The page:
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iPhone as a frequency generator


To show that iPhone is not just a fashion accessory, as many like to say, read below how to make it a useful device. It is a frequency generator with solid characteristics. Quality will satisfy the needs of amateur electronics and it will be sufficient for the basic measurements and adjustments in audio technology.
Only two components are required, assuming that you have the iPhone:
- Application "Freqgen" which is free and available in the AppStore.
- Adapter that you have to make. Construction is very simple, and the whole process is shown below.




Is a frequency or test tone generator application over the range of 20Hz - 20 kHz, and it is possible to choose between waveform: sine, square, triangle and saw. Thanks to quality of audio output for headphones, which is built into iPhone, frequency accuracy is very high. The output is near CD quality (44,100 samples per second, 16 bits/sample)
Frequency is selected by typing the numeric value in the box with the keypad, rotary selector, using a small keyboard at the bottom of the screen, or by shifting octaves with octave up/down buttons.






iPhone has a 3.5mm connector on top to connect a headset and microphone, and we are going to use it for our cable. On the picture below, see the pinout of iPhone plug. All you need to do is connect the test probes between the (Ground) and left or right output for headphones, I decided to use right (R Audio Out). It is important to note that you should use shielded cable to block external interference.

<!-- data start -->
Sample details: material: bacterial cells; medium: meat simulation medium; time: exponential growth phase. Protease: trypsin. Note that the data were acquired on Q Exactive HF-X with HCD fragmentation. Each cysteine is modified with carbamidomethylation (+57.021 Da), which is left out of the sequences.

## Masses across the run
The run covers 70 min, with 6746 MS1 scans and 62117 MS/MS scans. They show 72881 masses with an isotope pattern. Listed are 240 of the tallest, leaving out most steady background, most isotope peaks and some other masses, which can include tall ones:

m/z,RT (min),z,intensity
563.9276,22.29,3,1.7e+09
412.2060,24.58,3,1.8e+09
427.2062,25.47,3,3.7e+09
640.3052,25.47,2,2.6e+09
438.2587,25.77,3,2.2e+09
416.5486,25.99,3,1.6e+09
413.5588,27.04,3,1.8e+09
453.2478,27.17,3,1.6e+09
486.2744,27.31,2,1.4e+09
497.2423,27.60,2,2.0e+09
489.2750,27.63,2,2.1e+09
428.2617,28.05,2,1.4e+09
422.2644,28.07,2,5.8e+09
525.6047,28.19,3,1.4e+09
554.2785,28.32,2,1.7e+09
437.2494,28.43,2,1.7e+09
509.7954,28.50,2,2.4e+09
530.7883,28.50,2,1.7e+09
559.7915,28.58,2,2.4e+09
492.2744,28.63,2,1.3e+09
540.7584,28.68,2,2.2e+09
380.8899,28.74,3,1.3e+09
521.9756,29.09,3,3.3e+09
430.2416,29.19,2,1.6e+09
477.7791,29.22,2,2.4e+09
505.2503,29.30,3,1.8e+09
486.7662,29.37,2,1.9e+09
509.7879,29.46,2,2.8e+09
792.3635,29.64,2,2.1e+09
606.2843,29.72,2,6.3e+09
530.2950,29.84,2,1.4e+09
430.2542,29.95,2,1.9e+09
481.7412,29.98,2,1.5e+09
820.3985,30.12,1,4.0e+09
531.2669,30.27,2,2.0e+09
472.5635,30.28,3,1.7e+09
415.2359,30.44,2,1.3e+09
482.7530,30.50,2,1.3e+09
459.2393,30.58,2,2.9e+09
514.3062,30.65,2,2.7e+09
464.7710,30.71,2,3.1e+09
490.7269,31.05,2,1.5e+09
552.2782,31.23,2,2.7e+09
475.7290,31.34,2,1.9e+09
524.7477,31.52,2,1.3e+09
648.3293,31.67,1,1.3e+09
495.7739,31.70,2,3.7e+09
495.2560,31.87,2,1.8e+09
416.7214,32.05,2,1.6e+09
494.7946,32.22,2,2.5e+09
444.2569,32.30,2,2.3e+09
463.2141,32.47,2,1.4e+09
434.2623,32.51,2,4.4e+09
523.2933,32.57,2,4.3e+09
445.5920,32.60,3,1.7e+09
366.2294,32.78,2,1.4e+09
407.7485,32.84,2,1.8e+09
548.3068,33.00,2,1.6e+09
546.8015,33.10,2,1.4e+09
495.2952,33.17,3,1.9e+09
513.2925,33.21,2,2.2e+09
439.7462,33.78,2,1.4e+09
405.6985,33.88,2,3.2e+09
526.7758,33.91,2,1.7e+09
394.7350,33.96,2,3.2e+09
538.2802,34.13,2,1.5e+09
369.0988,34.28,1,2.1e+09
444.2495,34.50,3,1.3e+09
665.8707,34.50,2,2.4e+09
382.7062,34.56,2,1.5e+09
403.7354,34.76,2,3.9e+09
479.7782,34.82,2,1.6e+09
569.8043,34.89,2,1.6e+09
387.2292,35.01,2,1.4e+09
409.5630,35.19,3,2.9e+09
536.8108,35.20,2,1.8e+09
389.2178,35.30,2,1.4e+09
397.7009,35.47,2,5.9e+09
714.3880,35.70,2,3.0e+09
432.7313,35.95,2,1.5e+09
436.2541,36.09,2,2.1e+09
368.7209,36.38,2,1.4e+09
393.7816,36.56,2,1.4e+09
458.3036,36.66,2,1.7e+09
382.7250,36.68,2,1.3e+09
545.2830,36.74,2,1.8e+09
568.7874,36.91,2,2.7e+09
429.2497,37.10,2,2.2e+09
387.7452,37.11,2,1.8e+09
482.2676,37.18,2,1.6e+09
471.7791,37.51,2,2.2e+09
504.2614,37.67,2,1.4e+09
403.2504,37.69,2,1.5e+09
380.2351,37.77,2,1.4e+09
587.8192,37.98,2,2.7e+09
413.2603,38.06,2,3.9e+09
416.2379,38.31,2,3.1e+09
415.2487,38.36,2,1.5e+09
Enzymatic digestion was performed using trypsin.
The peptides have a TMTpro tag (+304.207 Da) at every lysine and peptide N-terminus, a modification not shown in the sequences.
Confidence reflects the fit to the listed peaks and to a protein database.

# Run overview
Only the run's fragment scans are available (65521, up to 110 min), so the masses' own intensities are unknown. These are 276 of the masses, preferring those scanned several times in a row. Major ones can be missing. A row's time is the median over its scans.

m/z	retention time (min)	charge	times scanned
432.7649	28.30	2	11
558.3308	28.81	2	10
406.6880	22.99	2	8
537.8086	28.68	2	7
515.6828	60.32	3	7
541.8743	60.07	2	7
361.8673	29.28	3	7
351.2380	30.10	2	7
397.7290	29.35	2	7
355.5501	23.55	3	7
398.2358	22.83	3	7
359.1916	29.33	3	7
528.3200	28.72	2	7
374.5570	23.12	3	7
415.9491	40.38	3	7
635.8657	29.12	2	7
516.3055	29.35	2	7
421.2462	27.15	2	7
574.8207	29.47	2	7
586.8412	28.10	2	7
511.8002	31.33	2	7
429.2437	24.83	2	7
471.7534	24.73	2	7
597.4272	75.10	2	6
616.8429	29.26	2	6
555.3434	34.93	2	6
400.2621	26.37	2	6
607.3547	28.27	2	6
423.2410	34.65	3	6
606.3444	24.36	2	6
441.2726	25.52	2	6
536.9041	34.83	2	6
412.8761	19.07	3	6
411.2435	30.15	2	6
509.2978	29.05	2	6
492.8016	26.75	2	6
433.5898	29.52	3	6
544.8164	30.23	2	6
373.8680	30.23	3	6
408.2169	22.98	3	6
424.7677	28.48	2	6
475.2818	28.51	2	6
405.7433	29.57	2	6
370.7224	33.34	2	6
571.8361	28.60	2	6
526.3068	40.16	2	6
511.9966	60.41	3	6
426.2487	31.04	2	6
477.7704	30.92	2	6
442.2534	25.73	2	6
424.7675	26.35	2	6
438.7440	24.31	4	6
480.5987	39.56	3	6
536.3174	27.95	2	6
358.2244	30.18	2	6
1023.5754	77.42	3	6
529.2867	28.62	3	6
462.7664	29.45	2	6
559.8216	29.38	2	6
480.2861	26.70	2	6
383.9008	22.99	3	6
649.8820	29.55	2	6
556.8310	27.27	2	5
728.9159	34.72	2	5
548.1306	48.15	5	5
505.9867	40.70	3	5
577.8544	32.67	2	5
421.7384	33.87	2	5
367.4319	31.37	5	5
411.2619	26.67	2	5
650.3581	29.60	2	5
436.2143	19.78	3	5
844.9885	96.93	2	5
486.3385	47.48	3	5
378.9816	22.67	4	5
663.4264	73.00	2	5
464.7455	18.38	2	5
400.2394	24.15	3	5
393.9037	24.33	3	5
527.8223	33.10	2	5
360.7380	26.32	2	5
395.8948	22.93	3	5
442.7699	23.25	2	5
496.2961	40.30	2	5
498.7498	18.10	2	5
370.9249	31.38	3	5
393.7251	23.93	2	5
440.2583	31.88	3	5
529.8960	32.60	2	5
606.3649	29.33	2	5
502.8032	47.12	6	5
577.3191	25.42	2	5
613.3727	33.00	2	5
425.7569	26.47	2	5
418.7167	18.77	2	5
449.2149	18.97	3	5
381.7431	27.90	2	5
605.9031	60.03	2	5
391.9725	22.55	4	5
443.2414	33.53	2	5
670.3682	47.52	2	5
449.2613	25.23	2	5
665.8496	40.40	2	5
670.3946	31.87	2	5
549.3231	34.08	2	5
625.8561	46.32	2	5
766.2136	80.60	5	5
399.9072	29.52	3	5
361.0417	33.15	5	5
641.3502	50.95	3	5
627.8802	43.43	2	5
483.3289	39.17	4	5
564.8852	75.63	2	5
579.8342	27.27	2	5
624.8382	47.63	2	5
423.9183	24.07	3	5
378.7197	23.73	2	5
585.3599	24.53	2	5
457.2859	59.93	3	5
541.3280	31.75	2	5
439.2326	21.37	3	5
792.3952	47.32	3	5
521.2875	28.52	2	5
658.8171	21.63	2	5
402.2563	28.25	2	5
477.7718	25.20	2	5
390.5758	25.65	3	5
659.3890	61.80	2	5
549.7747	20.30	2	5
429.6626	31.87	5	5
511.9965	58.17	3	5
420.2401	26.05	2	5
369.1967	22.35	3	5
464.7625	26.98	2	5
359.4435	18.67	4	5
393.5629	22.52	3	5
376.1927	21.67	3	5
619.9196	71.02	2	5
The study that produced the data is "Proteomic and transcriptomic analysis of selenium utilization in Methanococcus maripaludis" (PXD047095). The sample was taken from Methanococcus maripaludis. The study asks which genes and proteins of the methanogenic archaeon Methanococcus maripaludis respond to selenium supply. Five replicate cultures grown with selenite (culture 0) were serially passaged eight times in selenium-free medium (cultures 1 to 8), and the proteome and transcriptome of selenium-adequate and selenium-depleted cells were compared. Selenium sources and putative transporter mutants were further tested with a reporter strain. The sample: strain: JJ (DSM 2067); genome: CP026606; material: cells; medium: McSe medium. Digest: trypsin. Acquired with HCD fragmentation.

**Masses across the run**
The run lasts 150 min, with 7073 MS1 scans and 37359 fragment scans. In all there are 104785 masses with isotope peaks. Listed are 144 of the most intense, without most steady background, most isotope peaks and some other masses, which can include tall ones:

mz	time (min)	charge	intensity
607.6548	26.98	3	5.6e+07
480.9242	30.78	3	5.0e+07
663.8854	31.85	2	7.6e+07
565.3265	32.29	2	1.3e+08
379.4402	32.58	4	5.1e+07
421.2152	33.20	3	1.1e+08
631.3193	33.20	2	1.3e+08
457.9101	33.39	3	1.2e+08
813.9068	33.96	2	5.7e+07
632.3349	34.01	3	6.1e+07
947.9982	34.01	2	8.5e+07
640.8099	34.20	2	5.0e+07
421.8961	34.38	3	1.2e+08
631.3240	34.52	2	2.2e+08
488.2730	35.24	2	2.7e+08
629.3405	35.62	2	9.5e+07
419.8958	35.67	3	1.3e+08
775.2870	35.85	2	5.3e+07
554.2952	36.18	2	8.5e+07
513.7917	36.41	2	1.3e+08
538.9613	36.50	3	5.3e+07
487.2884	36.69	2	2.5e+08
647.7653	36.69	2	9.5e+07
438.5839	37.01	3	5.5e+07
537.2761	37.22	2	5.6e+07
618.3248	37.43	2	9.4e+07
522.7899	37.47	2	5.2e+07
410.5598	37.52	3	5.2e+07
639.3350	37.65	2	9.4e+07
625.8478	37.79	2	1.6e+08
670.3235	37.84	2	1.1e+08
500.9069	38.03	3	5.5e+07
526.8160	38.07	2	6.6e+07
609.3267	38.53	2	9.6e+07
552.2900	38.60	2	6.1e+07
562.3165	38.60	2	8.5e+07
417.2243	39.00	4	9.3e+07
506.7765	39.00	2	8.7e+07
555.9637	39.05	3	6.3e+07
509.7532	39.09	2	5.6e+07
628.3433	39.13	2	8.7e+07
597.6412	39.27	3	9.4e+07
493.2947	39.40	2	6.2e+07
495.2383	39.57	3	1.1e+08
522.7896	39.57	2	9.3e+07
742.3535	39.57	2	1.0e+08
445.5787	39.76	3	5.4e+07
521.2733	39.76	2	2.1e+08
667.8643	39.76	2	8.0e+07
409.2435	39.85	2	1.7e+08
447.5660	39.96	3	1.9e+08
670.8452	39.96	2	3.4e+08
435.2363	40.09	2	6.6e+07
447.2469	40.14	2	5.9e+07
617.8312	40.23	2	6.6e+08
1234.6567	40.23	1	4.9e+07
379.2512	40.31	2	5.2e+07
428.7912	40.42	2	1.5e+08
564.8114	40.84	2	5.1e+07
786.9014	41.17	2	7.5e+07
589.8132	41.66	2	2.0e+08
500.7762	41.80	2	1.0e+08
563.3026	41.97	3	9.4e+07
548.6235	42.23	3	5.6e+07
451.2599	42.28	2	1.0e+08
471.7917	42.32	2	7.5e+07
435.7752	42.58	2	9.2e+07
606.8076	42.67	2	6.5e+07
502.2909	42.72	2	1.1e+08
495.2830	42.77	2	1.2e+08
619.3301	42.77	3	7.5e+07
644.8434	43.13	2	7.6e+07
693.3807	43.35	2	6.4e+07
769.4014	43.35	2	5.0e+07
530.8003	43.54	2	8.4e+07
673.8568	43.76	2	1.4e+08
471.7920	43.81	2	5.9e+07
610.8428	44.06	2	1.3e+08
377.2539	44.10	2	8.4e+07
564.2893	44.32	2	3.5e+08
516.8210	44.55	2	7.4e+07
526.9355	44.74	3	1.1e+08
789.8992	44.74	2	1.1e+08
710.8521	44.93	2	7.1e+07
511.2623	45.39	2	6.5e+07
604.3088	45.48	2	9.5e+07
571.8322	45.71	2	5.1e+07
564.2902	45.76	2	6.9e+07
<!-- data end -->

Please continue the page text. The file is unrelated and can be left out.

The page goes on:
The first thing you need to get is a 3.5mm plug, the iPhone uses version with 4 pins, but also receives regular with 3 pins that you can find on regular stereo headphones. My adapter is made from old stereo headphones.  We need only one cable, so the other can be removed like shown on picture below. Plug is factory connected with shielded cable so no soldering is needed on plug, unless you use new 3.5mm plug. In this case, solder shielded cable to selected pins.



Another thing to get is laboratory test probes.  Plain alligator clips can be used. I recommend test probes like on image below, they are easy to solder and very practical for use.


Remove the insulation from the shielded cable. Unroll shield from center wire and gather it into one braid.


On copper parts apply thin layer of solder for easier soldering. On shield solder another wire that will lead to black ground probe.


Over joints mount heat shrinks (Reychem) for isolation. You can use ordinary lighter if you do not have a torch or hot air soldering iron for heat shrinks.


Solder wires to test probes. Central wire goes to red probe and shield to black one.


That’s all, I recommend checking of all connections and wires with multimeter to ensure that everything is connected properly.


A short video of everything in use